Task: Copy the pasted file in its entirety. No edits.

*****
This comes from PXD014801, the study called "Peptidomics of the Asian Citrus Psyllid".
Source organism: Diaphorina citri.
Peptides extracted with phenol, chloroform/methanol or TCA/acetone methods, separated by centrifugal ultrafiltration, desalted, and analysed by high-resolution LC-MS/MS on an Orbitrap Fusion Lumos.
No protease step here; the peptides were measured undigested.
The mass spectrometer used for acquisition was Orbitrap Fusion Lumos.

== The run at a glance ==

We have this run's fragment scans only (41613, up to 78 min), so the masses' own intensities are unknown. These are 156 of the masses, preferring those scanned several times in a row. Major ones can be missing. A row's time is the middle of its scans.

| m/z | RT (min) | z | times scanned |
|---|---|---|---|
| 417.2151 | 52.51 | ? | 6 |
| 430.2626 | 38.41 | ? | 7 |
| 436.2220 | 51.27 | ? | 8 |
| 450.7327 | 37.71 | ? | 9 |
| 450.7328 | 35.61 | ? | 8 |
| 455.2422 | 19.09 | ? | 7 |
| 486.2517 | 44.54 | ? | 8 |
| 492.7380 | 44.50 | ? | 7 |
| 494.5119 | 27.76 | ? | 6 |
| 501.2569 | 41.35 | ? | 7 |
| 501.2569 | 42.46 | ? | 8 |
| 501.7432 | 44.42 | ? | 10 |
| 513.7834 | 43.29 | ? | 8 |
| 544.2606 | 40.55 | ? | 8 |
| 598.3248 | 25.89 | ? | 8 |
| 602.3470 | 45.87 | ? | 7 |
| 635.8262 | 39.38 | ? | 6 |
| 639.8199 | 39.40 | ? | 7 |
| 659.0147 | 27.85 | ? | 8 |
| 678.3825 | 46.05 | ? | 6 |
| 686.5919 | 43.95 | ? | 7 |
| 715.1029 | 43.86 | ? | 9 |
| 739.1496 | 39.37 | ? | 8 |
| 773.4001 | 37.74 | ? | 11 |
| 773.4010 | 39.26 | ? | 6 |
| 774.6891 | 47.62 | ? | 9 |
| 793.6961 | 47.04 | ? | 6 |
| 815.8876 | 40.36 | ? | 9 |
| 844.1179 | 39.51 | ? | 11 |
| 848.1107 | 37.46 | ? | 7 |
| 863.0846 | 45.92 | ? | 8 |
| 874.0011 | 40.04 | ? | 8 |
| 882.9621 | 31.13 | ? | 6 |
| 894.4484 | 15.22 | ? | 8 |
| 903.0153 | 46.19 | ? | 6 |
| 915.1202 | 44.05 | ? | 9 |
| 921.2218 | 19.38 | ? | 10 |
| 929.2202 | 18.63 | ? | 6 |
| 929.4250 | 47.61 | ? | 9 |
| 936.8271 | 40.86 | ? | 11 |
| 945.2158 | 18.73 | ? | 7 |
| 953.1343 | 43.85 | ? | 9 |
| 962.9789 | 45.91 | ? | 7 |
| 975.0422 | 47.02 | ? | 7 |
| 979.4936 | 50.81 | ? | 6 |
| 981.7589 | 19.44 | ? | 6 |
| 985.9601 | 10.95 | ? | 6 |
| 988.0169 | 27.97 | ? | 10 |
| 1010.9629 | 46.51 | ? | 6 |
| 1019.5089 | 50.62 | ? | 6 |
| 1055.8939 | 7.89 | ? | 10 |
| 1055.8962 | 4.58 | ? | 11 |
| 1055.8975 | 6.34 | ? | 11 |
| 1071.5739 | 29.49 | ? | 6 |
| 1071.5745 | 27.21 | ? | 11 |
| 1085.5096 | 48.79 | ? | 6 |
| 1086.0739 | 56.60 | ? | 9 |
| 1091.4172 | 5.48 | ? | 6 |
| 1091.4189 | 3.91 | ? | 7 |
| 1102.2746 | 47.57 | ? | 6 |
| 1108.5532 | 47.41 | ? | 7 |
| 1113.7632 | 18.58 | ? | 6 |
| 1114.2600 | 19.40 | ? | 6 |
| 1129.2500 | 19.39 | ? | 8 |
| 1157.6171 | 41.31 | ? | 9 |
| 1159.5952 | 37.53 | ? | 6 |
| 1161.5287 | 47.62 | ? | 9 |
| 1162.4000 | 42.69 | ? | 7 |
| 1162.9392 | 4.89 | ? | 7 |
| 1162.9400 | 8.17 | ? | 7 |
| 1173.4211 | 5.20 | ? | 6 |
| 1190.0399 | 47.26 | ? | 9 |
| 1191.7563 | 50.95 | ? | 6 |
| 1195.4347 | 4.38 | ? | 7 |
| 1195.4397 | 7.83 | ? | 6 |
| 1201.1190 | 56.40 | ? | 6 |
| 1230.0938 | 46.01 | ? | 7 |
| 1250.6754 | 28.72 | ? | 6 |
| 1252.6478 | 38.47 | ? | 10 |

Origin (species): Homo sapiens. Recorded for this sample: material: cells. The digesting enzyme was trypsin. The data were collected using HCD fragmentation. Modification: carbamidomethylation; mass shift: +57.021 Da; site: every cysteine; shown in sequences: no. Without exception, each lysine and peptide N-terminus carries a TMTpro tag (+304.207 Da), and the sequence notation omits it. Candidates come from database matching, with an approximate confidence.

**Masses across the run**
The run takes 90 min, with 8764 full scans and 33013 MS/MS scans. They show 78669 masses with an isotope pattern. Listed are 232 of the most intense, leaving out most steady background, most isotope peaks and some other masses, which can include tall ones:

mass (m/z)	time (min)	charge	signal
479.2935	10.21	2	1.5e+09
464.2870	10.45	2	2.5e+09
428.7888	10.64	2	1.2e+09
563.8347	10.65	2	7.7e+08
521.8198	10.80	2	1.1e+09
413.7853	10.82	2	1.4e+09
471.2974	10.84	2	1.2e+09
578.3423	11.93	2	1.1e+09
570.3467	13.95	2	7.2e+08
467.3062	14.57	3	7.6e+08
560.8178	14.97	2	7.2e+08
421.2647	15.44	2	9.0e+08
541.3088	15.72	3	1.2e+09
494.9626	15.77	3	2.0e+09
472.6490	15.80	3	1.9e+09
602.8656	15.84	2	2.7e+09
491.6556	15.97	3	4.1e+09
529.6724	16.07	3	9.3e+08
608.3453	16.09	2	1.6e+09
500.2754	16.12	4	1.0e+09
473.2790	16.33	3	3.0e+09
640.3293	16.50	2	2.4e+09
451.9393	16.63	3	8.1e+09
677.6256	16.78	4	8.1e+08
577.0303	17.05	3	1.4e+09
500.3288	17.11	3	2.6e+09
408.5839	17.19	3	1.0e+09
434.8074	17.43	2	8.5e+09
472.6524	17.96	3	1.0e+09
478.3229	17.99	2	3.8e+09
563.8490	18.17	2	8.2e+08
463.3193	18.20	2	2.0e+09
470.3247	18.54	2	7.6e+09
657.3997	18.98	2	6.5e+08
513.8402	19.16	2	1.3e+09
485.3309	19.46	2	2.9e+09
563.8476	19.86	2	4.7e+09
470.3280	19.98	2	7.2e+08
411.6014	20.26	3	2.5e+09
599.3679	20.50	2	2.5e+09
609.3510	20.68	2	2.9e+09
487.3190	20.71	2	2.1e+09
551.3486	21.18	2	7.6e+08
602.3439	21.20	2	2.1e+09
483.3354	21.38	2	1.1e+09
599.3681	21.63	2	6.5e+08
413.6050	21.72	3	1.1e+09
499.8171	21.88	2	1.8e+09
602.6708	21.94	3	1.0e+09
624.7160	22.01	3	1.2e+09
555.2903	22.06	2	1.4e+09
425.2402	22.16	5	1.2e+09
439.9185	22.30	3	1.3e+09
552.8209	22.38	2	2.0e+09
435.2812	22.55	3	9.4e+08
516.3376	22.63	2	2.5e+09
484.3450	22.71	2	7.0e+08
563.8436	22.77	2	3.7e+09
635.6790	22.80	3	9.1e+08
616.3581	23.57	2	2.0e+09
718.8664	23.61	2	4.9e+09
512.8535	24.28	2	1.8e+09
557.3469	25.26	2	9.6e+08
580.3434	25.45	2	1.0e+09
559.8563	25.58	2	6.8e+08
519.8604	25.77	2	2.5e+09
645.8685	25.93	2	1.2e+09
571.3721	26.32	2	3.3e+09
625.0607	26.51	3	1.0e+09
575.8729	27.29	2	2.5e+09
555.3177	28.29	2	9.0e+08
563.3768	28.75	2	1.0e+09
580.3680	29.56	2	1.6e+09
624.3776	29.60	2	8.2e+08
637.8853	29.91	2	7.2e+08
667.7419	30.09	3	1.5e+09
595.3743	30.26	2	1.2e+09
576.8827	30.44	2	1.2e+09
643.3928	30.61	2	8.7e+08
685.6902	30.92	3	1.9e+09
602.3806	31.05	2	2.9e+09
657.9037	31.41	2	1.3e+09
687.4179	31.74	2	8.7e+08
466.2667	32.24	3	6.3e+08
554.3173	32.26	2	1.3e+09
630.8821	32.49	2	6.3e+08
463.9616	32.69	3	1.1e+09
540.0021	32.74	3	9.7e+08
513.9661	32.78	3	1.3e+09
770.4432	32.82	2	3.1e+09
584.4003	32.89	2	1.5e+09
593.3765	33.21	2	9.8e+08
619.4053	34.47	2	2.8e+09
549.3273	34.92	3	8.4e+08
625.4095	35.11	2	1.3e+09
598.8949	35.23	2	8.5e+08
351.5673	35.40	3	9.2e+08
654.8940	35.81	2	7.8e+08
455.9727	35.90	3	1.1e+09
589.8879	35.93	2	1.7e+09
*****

This comes from PXD014801, the study called "Peptidomics of the Asian Citrus Psyllid".
Source organism: Diaphorina citri.
Peptides extracted with phenol, chloroform/methanol or TCA/acetone methods, separated by centrifugal ultrafiltration, desalted, and analysed by high-resolution LC-MS/MS on an Orbitrap Fusion Lumos.
No protease step here; the peptides were measured undigested.
The mass spectrometer used for acquisition was Orbitrap Fusion Lumos.

== The run at a glance ==

We have this run's fragment scans only (41613, up to 78 min), so the masses' own intensities are unknown. These are 156 of the masses, preferring those scanned several times in a row. Major ones can be missing. A row's time is the middle of its scans.

| m/z | RT (min) | z | times scanned |
|---|---|---|---|
| 417.2151 | 52.51 | ? | 6 |
| 430.2626 | 38.41 | ? | 7 |
| 436.2220 | 51.27 | ? | 8 |
| 450.7327 | 37.71 | ? | 9 |
| 450.7328 | 35.61 | ? | 8 |
| 455.2422 | 19.09 | ? | 7 |
| 486.2517 | 44.54 | ? | 8 |
| 492.7380 | 44.50 | ? | 7 |
| 494.5119 | 27.76 | ? | 6 |
| 501.2569 | 41.35 | ? | 7 |
| 501.2569 | 42.46 | ? | 8 |
| 501.7432 | 44.42 | ? | 10 |
| 513.7834 | 43.29 | ? | 8 |
| 544.2606 | 40.55 | ? | 8 |
| 598.3248 | 25.89 | ? | 8 |
| 602.3470 | 45.87 | ? | 7 |
| 635.8262 | 39.38 | ? | 6 |
| 639.8199 | 39.40 | ? | 7 |
| 659.0147 | 27.85 | ? | 8 |
| 678.3825 | 46.05 | ? | 6 |
| 686.5919 | 43.95 | ? | 7 |
| 715.1029 | 43.86 | ? | 9 |
| 739.1496 | 39.37 | ? | 8 |
| 773.4001 | 37.74 | ? | 11 |
| 773.4010 | 39.26 | ? | 6 |
| 774.6891 | 47.62 | ? | 9 |
| 793.6961 | 47.04 | ? | 6 |
| 815.8876 | 40.36 | ? | 9 |
| 844.1179 | 39.51 | ? | 11 |
| 848.1107 | 37.46 | ? | 7 |
| 863.0846 | 45.92 | ? | 8 |
| 874.0011 | 40.04 | ? | 8 |
| 882.9621 | 31.13 | ? | 6 |
| 894.4484 | 15.22 | ? | 8 |
| 903.0153 | 46.19 | ? | 6 |
| 915.1202 | 44.05 | ? | 9 |
| 921.2218 | 19.38 | ? | 10 |
| 929.2202 | 18.63 | ? | 6 |
| 929.4250 | 47.61 | ? | 9 |
| 936.8271 | 40.86 | ? | 11 |
| 945.2158 | 18.73 | ? | 7 |
| 953.1343 | 43.85 | ? | 9 |
| 962.9789 | 45.91 | ? | 7 |
| 975.0422 | 47.02 | ? | 7 |
| 979.4936 | 50.81 | ? | 6 |
| 981.7589 | 19.44 | ? | 6 |
| 985.9601 | 10.95 | ? | 6 |
| 988.0169 | 27.97 | ? | 10 |
| 1010.9629 | 46.51 | ? | 6 |
| 1019.5089 | 50.62 | ? | 6 |
| 1055.8939 | 7.89 | ? | 10 |
| 1055.8962 | 4.58 | ? | 11 |
| 1055.8975 | 6.34 | ? | 11 |
| 1071.5739 | 29.49 | ? | 6 |
| 1071.5745 | 27.21 | ? | 11 |
| 1085.5096 | 48.79 | ? | 6 |
| 1086.0739 | 56.60 | ? | 9 |
| 1091.4172 | 5.48 | ? | 6 |
| 1091.4189 | 3.91 | ? | 7 |
| 1102.2746 | 47.57 | ? | 6 |
| 1108.5532 | 47.41 | ? | 7 |
| 1113.7632 | 18.58 | ? | 6 |
| 1114.2600 | 19.40 | ? | 6 |
| 1129.2500 | 19.39 | ? | 8 |
| 1157.6171 | 41.31 | ? | 9 |
| 1159.5952 | 37.53 | ? | 6 |
| 1161.5287 | 47.62 | ? | 9 |
| 1162.4000 | 42.69 | ? | 7 |
| 1162.9392 | 4.89 | ? | 7 |
| 1162.9400 | 8.17 | ? | 7 |
| 1173.4211 | 5.20 | ? | 6 |
| 1190.0399 | 47.26 | ? | 9 |
| 1191.7563 | 50.95 | ? | 6 |
| 1195.4347 | 4.38 | ? | 7 |
| 1195.4397 | 7.83 | ? | 6 |
| 1201.1190 | 56.40 | ? | 6 |
| 1230.0938 | 46.01 | ? | 7 |
| 1250.6754 | 28.72 | ? | 6 |
| 1252.6478 | 38.47 | ? | 10 |

Origin (species): Homo sapiens. Recorded for this sample: material: cells. The digesting enzyme was trypsin. The data were collected using HCD fragmentation. Modification: carbamidomethylation; mass shift: +57.021 Da; site: every cysteine; shown in sequences: no. Without exception, each lysine and peptide N-terminus carries a TMTpro tag (+304.207 Da), and the sequence notation omits it. Candidates come from database matching, with an approximate confidence.

**Masses across the run**
The run takes 90 min, with 8764 full scans and 33013 MS/MS scans. They show 78669 masses with an isotope pattern. Listed are 232 of the most intense, leaving out most steady background, most isotope peaks and some other masses, which can include tall ones:

mass (m/z)	time (min)	charge	signal
479.2935	10.21	2	1.5e+09
464.2870	10.45	2	2.5e+09
428.7888	10.64	2	1.2e+09
563.8347	10.65	2	7.7e+08
521.8198	10.80	2	1.1e+09
413.7853	10.82	2	1.4e+09
471.2974	10.84	2	1.2e+09
578.3423	11.93	2	1.1e+09
570.3467	13.95	2	7.2e+08
467.3062	14.57	3	7.6e+08
560.8178	14.97	2	7.2e+08
421.2647	15.44	2	9.0e+08
541.3088	15.72	3	1.2e+09
494.9626	15.77	3	2.0e+09
472.6490	15.80	3	1.9e+09
602.8656	15.84	2	2.7e+09
491.6556	15.97	3	4.1e+09
529.6724	16.07	3	9.3e+08
608.3453	16.09	2	1.6e+09
500.2754	16.12	4	1.0e+09
473.2790	16.33	3	3.0e+09
640.3293	16.50	2	2.4e+09
451.9393	16.63	3	8.1e+09
677.6256	16.78	4	8.1e+08
577.0303	17.05	3	1.4e+09
500.3288	17.11	3	2.6e+09
408.5839	17.19	3	1.0e+09
434.8074	17.43	2	8.5e+09
472.6524	17.96	3	1.0e+09
478.3229	17.99	2	3.8e+09
563.8490	18.17	2	8.2e+08
463.3193	18.20	2	2.0e+09
470.3247	18.54	2	7.6e+09
657.3997	18.98	2	6.5e+08
513.8402	19.16	2	1.3e+09
485.3309	19.46	2	2.9e+09
563.8476	19.86	2	4.7e+09
470.3280	19.98	2	7.2e+08
411.6014	20.26	3	2.5e+09
599.3679	20.50	2	2.5e+09
609.3510	20.68	2	2.9e+09
487.3190	20.71	2	2.1e+09
551.3486	21.18	2	7.6e+08
602.3439	21.20	2	2.1e+09
483.3354	21.38	2	1.1e+09
599.3681	21.63	2	6.5e+08
413.6050	21.72	3	1.1e+09
499.8171	21.88	2	1.8e+09
602.6708	21.94	3	1.0e+09
624.7160	22.01	3	1.2e+09
555.2903	22.06	2	1.4e+09
425.2402	22.16	5	1.2e+09
439.9185	22.30	3	1.3e+09
552.8209	22.38	2	2.0e+09
435.2812	22.55	3	9.4e+08
516.3376	22.63	2	2.5e+09
484.3450	22.71	2	7.0e+08
563.8436	22.77	2	3.7e+09
635.6790	22.80	3	9.1e+08
616.3581	23.57	2	2.0e+09
718.8664	23.61	2	4.9e+09
512.8535	24.28	2	1.8e+09
557.3469	25.26	2	9.6e+08
580.3434	25.45	2	1.0e+09
559.8563	25.58	2	6.8e+08
519.8604	25.77	2	2.5e+09
645.8685	25.93	2	1.2e+09
571.3721	26.32	2	3.3e+09
625.0607	26.51	3	1.0e+09
575.8729	27.29	2	2.5e+09
555.3177	28.29	2	9.0e+08
563.3768	28.75	2	1.0e+09
580.3680	29.56	2	1.6e+09
624.3776	29.60	2	8.2e+08
637.8853	29.91	2	7.2e+08
667.7419	30.09	3	1.5e+09
595.3743	30.26	2	1.2e+09
576.8827	30.44	2	1.2e+09
643.3928	30.61	2	8.7e+08
685.6902	30.92	3	1.9e+09
602.3806	31.05	2	2.9e+09
657.9037	31.41	2	1.3e+09
687.4179	31.74	2	8.7e+08
466.2667	32.24	3	6.3e+08
554.3173	32.26	2	1.3e+09
630.8821	32.49	2	6.3e+08
463.9616	32.69	3	1.1e+09
540.0021	32.74	3	9.7e+08
513.9661	32.78	3	1.3e+09
770.4432	32.82	2	3.1e+09
584.4003	32.89	2	1.5e+09
593.3765	33.21	2	9.8e+08
619.4053	34.47	2	2.8e+09
549.3273	34.92	3	8.4e+08
625.4095	35.11	2	1.3e+09
598.8949	35.23	2	8.5e+08
351.5673	35.40	3	9.2e+08
654.8940	35.81	2	7.8e+08
455.9727	35.90	3	1.1e+09
589.8879	35.93	2	1.7e+09